Climate and the culture war


Michael Gerson
Washington Post

January 18, 2012

A theory about the role of carbon dioxide in climate patterns has joined abortion and gay marriage as a culture war controversy. Climate scientists are attacked as greenshirts and watermelons (green on the outside, red on the inside). Skeptics are derided as flat-earthers. Reputations are assaulted and the e-mails of scientists hacked.

A few years ago, the intensity of this argument would have been difficult to predict. In 2005, then-Gov. Mitt Romney joined a regional agreement to limit carbon emissions. In 2007, Gingrich publicly endorsed a cap-and-trade system for carbon.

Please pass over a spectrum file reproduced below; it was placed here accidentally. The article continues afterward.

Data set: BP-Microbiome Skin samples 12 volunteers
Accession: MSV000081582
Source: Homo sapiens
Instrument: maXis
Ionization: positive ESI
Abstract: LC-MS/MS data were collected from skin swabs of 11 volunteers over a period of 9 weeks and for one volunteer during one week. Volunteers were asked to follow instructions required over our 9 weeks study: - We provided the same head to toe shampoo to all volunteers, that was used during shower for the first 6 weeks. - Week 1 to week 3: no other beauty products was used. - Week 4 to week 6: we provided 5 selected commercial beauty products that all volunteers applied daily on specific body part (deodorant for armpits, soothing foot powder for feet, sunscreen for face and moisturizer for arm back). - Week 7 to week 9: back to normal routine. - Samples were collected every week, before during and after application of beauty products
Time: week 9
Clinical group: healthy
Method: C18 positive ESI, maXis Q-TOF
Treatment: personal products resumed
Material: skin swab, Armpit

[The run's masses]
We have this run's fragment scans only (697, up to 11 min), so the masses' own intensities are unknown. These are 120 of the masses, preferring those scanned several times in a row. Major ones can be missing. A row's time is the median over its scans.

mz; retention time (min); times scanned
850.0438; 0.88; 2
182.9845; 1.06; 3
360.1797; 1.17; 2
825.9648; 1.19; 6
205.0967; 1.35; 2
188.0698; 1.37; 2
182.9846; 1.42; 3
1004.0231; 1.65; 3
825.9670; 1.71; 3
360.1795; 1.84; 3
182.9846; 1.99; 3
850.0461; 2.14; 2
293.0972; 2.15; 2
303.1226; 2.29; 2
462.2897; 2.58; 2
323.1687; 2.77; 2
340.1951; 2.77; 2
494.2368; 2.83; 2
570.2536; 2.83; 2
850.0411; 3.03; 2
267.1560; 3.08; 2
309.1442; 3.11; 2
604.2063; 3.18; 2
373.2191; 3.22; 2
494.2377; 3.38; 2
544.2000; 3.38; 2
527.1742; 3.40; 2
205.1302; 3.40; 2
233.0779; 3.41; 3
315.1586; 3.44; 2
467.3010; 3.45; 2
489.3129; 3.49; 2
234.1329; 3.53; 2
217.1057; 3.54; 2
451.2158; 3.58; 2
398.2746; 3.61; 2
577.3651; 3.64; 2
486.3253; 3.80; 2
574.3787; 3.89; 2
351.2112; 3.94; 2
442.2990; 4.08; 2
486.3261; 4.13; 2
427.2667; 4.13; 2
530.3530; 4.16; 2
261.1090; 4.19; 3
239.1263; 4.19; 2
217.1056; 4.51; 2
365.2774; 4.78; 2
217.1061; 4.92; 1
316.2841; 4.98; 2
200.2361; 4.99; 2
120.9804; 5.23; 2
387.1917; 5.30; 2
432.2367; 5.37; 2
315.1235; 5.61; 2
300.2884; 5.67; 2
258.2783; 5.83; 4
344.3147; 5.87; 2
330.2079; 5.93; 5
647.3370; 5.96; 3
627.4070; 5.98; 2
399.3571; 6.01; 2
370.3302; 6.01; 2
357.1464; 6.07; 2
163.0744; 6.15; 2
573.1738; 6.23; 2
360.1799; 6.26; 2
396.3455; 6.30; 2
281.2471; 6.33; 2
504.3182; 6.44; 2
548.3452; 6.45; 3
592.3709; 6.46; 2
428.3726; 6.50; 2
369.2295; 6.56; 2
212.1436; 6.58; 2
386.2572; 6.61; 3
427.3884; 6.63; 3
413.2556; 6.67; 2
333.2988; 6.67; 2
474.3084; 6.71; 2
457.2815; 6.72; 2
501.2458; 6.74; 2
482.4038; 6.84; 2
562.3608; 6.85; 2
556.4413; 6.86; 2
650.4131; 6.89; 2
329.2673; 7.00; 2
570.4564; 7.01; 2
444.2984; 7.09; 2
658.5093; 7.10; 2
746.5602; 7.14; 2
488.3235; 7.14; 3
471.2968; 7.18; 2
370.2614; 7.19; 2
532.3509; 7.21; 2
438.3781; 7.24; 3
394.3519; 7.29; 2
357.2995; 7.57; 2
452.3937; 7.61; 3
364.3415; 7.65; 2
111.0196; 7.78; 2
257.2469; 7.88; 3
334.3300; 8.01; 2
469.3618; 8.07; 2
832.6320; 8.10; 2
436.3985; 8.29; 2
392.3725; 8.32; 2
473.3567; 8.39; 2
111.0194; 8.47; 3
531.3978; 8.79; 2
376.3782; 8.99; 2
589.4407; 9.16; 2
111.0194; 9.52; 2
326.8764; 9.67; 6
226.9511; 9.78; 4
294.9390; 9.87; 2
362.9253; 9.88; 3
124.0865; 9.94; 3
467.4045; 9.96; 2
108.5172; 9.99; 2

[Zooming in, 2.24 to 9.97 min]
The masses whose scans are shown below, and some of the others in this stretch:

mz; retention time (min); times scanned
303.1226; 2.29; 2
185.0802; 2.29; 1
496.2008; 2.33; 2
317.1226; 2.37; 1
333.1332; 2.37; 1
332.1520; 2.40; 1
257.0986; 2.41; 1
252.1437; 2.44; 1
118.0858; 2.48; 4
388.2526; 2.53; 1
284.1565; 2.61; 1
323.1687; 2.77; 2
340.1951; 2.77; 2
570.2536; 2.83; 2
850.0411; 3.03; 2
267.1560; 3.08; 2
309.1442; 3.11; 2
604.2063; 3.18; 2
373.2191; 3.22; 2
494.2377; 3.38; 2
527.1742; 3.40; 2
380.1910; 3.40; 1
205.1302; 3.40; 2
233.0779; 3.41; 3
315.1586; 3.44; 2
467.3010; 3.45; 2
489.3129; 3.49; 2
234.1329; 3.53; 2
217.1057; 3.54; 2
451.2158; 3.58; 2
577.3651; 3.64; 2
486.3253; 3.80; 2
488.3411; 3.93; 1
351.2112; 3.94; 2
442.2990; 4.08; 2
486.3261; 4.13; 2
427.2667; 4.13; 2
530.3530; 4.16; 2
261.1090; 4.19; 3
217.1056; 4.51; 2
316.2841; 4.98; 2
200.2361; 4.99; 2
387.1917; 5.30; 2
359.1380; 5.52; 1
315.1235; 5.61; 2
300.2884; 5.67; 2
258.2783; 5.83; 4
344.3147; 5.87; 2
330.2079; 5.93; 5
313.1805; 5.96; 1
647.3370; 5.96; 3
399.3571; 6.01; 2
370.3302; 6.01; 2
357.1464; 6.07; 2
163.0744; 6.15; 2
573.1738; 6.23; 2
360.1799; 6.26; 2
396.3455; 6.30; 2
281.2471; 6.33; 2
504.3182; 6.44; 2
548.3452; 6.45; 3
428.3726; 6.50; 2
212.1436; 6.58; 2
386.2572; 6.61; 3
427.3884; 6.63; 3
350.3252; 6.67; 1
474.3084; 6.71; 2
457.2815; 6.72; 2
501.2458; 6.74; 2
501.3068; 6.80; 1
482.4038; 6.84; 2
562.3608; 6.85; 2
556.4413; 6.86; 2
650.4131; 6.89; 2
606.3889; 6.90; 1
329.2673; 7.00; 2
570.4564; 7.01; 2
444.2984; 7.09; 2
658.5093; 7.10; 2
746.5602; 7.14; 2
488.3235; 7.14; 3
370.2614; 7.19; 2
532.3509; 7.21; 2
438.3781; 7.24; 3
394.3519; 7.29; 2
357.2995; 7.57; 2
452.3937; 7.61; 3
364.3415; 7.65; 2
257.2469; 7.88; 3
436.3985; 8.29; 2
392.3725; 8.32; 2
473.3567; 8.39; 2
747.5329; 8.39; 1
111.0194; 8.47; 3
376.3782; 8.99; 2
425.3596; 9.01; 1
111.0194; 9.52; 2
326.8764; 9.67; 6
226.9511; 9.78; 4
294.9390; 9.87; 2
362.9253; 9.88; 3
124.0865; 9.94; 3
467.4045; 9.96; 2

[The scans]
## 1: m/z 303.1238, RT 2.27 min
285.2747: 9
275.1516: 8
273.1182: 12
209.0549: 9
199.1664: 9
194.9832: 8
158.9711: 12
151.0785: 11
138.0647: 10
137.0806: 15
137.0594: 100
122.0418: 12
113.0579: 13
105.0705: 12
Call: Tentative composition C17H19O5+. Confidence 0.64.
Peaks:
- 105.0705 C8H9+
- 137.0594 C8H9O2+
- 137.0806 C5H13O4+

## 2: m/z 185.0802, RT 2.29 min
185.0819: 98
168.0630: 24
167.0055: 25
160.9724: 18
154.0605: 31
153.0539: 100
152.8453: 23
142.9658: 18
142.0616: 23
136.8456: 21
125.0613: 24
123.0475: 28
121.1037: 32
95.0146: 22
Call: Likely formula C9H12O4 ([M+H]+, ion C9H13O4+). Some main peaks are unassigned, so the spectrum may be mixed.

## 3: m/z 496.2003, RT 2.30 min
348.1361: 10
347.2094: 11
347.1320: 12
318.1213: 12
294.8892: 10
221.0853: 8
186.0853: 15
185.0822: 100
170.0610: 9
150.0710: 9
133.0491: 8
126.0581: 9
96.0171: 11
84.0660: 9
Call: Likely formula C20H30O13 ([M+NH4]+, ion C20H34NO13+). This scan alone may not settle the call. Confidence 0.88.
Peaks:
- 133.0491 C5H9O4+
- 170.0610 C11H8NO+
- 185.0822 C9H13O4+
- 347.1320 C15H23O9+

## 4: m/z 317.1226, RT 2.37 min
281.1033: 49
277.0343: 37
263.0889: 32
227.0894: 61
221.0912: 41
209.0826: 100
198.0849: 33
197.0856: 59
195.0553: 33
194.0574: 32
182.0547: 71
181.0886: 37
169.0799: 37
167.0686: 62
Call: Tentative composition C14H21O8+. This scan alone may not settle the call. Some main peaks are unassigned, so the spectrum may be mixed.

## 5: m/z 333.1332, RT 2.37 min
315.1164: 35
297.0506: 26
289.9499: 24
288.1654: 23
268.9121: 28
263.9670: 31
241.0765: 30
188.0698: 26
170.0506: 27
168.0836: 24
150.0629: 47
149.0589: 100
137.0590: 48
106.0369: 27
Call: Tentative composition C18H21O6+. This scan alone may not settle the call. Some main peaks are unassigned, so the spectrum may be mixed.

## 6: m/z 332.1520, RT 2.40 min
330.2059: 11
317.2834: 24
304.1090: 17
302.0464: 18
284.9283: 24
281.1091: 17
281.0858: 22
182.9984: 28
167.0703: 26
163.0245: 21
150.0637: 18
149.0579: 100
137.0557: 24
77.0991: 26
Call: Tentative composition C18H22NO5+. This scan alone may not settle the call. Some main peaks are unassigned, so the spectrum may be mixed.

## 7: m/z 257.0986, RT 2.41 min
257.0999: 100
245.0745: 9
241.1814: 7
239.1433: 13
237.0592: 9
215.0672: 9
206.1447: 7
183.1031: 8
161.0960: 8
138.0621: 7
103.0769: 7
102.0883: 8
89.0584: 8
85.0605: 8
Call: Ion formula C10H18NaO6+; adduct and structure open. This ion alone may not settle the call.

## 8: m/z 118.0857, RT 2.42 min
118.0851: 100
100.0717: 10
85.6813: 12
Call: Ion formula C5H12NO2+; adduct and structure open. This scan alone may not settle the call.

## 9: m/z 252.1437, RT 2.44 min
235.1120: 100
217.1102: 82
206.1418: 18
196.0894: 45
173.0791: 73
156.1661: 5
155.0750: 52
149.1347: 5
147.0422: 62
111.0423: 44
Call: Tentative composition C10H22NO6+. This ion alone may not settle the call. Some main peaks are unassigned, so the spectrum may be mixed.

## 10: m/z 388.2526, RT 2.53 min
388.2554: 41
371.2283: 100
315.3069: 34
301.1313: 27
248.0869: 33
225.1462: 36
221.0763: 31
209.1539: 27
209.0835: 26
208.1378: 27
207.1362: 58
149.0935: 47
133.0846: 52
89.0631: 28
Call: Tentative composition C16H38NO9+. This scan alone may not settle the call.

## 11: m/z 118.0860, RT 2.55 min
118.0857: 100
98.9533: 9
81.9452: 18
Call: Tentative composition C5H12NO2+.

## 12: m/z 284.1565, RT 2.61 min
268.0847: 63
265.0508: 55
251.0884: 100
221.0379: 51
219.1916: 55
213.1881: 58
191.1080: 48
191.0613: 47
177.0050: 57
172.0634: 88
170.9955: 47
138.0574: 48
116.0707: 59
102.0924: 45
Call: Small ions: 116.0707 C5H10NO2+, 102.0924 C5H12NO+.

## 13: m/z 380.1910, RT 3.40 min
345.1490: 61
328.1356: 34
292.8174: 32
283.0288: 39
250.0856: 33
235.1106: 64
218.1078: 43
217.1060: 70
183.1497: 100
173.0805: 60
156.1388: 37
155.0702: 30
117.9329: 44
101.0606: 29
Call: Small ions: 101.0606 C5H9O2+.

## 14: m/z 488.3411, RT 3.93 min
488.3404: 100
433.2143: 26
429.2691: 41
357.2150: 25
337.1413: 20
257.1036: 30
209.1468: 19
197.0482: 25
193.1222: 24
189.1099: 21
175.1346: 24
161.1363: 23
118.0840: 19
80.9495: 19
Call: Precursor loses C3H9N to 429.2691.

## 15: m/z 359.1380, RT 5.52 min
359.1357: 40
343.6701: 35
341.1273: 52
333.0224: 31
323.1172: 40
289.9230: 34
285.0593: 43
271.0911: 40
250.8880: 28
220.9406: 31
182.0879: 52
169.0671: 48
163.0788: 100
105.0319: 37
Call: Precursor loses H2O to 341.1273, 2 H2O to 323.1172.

What explains the recent, bench-clearing climate brawl? A scientific debate has been sucked into a broader national argument about the role of government. Many political liberals have seized on climate disruption as an excuse for policies they supported long before climate science became compelling — greater federal regulation and mandated lifestyle changes. Conservatives have also tended to equate climate science with liberal policies and therefore reject both.

The result is a contest of questioned motives. In the conservative view, the real liberal goal is to undermine free markets and national sovereignty (through international environmental agreements). In the liberal view, the real conservative goal is to conduct a war on science and defend fossil fuel interests. On the margin of each movement, the critique is accurate, supplying partisans with plenty of ammunition.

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